Once I went to job interview where in the washroom prior to the meeting, I had to unbutton my dress coat. I spent 5 terrifying minutes trying to undo my coat buttons (I didn’t want to wear a long coat at a job interview!). It was because of Reynauld’s, I could barely manipulate the buttons.

    There’s not much I can do….I’ve been advised by 2 doctors (one of them, my sister) that I just simply have to be vigilant and keep my hands warm.

    When I snowshoe in the Rocky Mountains or any mountain area, where temperatures have dropped to -24 degrees C (like last year’s snowhoeing that we did in Lake Louise), I wear mitts and several glove layers.

  7. Thanks for your post. I have Raynaud’s, too, and am struggling to figure out mittens/gloves for winter biking in Minneapolis. I’ve just ordered some serious Gore-tex down mittens, but would love to know what brand or style of battery operated mittens you have. It’s definitely something I’ve thought about purchasing.

    My doctor diagnosed Raynaud’s several years ago, and while there’s not much I can do about it, I think it is helpful to have a name for it and perhaps a better understanding of my own body.

    1. I can’t find a brand name on them but they came from a ski shop on the edge of Algonquin park. I suspect they’re a common ski item. I have great gloves for cycling made by sugoi, think they’re the heaviest cycling gloves out there.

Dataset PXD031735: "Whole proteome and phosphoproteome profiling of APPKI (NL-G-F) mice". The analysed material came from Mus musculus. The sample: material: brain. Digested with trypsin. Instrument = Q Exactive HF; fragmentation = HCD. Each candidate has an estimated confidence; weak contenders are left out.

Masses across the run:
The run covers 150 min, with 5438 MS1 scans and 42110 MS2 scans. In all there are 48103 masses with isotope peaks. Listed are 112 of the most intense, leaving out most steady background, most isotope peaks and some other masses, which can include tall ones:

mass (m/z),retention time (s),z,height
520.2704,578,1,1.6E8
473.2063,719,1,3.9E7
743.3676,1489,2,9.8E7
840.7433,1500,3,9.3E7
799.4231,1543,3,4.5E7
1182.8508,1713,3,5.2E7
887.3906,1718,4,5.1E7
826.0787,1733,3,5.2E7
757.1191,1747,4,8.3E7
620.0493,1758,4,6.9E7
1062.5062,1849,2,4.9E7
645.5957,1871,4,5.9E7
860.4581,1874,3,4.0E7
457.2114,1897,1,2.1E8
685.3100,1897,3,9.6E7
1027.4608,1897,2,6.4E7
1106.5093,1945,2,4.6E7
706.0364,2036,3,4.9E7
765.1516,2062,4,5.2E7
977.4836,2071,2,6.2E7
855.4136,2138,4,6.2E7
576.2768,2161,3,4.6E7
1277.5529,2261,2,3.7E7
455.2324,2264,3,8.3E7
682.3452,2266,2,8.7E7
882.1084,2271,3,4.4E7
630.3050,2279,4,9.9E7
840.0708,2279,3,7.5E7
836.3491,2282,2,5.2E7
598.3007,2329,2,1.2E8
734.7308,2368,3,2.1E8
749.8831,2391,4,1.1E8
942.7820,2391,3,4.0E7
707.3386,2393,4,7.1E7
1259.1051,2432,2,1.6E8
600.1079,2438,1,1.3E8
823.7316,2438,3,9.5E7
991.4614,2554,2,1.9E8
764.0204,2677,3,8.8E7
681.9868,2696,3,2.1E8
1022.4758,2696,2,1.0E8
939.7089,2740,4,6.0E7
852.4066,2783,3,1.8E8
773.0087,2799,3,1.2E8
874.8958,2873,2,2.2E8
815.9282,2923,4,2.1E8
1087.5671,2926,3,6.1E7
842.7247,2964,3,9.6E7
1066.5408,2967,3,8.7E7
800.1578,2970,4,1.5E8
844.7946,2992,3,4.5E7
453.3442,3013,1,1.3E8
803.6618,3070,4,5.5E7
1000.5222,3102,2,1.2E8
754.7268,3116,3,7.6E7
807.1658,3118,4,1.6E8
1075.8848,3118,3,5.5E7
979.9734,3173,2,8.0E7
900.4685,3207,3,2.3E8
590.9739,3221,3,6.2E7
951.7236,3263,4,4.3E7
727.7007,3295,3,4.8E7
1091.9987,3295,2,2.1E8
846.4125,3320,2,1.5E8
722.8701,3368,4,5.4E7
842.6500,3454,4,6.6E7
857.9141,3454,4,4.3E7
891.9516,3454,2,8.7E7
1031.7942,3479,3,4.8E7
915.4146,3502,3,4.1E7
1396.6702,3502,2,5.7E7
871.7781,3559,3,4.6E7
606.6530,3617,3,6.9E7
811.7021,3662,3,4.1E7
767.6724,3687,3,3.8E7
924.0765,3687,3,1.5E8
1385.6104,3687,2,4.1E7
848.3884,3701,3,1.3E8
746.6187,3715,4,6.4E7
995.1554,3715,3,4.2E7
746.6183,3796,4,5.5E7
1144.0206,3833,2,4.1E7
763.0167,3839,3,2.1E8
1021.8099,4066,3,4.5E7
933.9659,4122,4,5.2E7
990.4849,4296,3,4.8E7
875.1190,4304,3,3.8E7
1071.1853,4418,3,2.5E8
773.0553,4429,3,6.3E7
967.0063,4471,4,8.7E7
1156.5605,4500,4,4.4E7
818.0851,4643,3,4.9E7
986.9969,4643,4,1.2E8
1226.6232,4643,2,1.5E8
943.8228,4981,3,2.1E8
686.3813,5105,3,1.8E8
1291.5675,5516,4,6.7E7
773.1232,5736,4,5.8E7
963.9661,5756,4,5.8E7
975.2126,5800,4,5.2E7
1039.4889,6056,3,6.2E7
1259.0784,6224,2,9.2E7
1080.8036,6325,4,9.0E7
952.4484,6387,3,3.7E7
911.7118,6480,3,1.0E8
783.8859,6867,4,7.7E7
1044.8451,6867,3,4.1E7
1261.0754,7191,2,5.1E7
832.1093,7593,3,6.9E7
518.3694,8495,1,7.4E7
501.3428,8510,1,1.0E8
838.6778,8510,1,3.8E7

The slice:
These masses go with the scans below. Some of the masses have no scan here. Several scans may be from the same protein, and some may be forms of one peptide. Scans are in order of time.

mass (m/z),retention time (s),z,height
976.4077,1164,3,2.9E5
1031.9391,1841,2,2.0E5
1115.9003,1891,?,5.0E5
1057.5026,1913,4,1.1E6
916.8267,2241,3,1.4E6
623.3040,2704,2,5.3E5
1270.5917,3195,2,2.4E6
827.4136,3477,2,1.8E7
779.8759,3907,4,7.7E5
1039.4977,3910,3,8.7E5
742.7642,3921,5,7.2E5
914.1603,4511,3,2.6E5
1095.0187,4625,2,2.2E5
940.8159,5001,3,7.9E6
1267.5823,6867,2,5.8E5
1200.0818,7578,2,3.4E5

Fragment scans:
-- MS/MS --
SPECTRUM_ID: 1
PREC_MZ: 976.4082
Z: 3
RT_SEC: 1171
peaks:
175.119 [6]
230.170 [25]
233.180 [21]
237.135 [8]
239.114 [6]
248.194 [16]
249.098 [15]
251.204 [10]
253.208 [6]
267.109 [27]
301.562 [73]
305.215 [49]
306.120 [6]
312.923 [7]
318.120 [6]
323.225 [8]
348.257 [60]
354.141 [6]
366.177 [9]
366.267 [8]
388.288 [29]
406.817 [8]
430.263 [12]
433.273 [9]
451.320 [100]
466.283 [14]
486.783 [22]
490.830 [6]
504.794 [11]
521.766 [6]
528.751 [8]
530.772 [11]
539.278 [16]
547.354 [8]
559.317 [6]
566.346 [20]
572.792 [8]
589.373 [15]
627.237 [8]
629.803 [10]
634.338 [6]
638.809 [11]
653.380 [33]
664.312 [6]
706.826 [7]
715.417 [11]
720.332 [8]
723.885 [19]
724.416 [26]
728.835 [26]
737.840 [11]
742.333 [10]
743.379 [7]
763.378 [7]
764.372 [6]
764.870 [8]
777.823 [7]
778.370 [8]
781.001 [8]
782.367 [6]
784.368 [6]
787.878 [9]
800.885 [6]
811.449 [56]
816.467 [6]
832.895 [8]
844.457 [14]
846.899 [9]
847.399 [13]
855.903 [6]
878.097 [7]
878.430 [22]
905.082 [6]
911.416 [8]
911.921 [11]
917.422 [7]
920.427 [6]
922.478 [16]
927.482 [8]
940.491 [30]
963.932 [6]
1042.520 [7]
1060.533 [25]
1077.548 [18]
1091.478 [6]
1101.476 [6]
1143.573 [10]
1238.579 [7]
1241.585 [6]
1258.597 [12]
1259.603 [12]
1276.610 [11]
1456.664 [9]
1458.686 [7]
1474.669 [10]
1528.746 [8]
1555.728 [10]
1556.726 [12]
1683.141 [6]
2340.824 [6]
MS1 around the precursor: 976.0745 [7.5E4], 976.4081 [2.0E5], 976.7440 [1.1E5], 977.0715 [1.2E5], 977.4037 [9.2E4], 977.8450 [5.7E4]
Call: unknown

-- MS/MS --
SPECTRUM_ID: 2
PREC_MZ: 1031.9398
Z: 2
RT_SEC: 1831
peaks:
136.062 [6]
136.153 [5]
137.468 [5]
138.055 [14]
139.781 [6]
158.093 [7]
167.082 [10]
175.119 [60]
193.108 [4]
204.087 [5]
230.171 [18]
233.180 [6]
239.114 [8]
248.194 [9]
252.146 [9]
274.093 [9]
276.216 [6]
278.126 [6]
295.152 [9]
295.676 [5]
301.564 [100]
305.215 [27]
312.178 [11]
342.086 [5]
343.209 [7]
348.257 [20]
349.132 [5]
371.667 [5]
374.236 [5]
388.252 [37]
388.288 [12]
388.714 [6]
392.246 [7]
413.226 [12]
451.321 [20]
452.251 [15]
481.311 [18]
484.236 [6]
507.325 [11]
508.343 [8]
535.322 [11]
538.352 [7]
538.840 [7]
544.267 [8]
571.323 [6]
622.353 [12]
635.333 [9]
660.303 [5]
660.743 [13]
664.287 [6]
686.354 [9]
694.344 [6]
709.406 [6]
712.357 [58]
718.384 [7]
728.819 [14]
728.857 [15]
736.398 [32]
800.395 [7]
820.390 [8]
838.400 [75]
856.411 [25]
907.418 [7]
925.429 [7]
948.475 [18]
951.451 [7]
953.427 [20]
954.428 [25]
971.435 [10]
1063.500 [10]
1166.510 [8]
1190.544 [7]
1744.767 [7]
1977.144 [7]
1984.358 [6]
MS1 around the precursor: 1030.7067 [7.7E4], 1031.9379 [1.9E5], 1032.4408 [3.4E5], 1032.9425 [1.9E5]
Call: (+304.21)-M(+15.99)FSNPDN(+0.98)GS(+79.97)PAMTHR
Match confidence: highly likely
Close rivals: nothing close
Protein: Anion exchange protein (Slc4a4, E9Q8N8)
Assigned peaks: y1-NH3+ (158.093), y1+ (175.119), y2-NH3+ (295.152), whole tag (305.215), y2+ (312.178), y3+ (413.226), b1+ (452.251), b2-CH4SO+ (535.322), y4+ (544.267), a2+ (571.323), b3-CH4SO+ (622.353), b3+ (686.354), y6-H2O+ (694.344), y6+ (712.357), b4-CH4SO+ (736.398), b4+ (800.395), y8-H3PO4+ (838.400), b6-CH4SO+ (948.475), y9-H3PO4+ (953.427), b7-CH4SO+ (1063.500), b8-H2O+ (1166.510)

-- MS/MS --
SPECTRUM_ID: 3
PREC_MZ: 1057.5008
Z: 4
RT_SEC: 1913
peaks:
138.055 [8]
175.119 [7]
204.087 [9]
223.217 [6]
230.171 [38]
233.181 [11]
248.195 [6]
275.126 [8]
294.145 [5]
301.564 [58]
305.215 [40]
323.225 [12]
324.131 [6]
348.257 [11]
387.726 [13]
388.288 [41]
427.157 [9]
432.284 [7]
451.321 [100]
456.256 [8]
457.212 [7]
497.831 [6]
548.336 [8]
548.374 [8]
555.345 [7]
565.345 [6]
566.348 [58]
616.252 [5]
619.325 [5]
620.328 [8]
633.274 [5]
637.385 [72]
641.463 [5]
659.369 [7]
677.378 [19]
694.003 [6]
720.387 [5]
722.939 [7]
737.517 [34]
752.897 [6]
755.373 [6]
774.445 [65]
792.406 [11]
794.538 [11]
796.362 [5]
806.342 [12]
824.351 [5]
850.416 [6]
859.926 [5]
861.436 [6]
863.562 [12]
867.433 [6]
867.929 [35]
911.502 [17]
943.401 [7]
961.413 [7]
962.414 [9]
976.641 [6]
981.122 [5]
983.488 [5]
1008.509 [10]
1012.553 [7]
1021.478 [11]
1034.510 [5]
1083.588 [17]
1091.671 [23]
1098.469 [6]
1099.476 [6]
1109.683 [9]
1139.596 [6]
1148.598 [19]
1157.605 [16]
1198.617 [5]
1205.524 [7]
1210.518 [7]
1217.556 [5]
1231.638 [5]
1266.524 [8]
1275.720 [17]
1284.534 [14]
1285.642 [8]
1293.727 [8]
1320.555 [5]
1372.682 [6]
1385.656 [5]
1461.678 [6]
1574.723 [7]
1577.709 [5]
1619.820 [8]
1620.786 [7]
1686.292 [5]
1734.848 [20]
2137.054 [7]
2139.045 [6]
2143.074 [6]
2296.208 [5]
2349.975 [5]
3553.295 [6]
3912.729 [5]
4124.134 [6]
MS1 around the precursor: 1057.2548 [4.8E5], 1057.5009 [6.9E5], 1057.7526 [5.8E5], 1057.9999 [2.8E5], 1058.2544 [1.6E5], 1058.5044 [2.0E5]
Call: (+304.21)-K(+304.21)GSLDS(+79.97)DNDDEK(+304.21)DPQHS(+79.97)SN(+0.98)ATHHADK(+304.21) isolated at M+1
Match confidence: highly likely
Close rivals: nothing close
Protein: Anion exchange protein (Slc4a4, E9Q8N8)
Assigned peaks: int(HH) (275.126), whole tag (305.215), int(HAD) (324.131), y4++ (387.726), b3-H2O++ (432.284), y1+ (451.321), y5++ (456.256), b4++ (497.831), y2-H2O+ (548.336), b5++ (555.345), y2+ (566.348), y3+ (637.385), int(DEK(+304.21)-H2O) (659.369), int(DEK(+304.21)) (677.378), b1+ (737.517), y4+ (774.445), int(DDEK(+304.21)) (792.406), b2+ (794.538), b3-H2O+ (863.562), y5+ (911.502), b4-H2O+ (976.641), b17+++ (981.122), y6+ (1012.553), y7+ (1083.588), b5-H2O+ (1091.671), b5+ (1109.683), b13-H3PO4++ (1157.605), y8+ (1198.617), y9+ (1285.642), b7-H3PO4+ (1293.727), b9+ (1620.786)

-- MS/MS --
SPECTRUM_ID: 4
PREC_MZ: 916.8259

8. I don’t know if it’s Reynaud’s, but I definitely have what my family calls Icy Fingers of Doom. It’s just my normal state, unless I’m hot.

    Never heard “cold hands, warm heart” before. That’s cute! Makes me happy as an owner of cold hands (and feet).

  9. I have this, too! It started about 5 years ago, and I do have a good way of dealing with it while running: I use hand warmers (those packets that heat up when exposed to air). I wear a thin glove liner, then the hand warmer, and then a mitten on top. I’ve never understood why mittens are not worm more by runners (since running doesn’t require the use of your fingers, you might as well keep them warmer in mittens). I actually wear mittens when running in the late fall and early spring–sometimes I’ll run in just a running bra, shorts, and mittens! And I use the handwarmers when the tems are in the low 40’s and below (which means all winter long). They really made a huge difference for me. They don’t work so well for other winter sports (I’ve tried them when cross-country skiing, but they don’t stay in place so well when gripping the poles).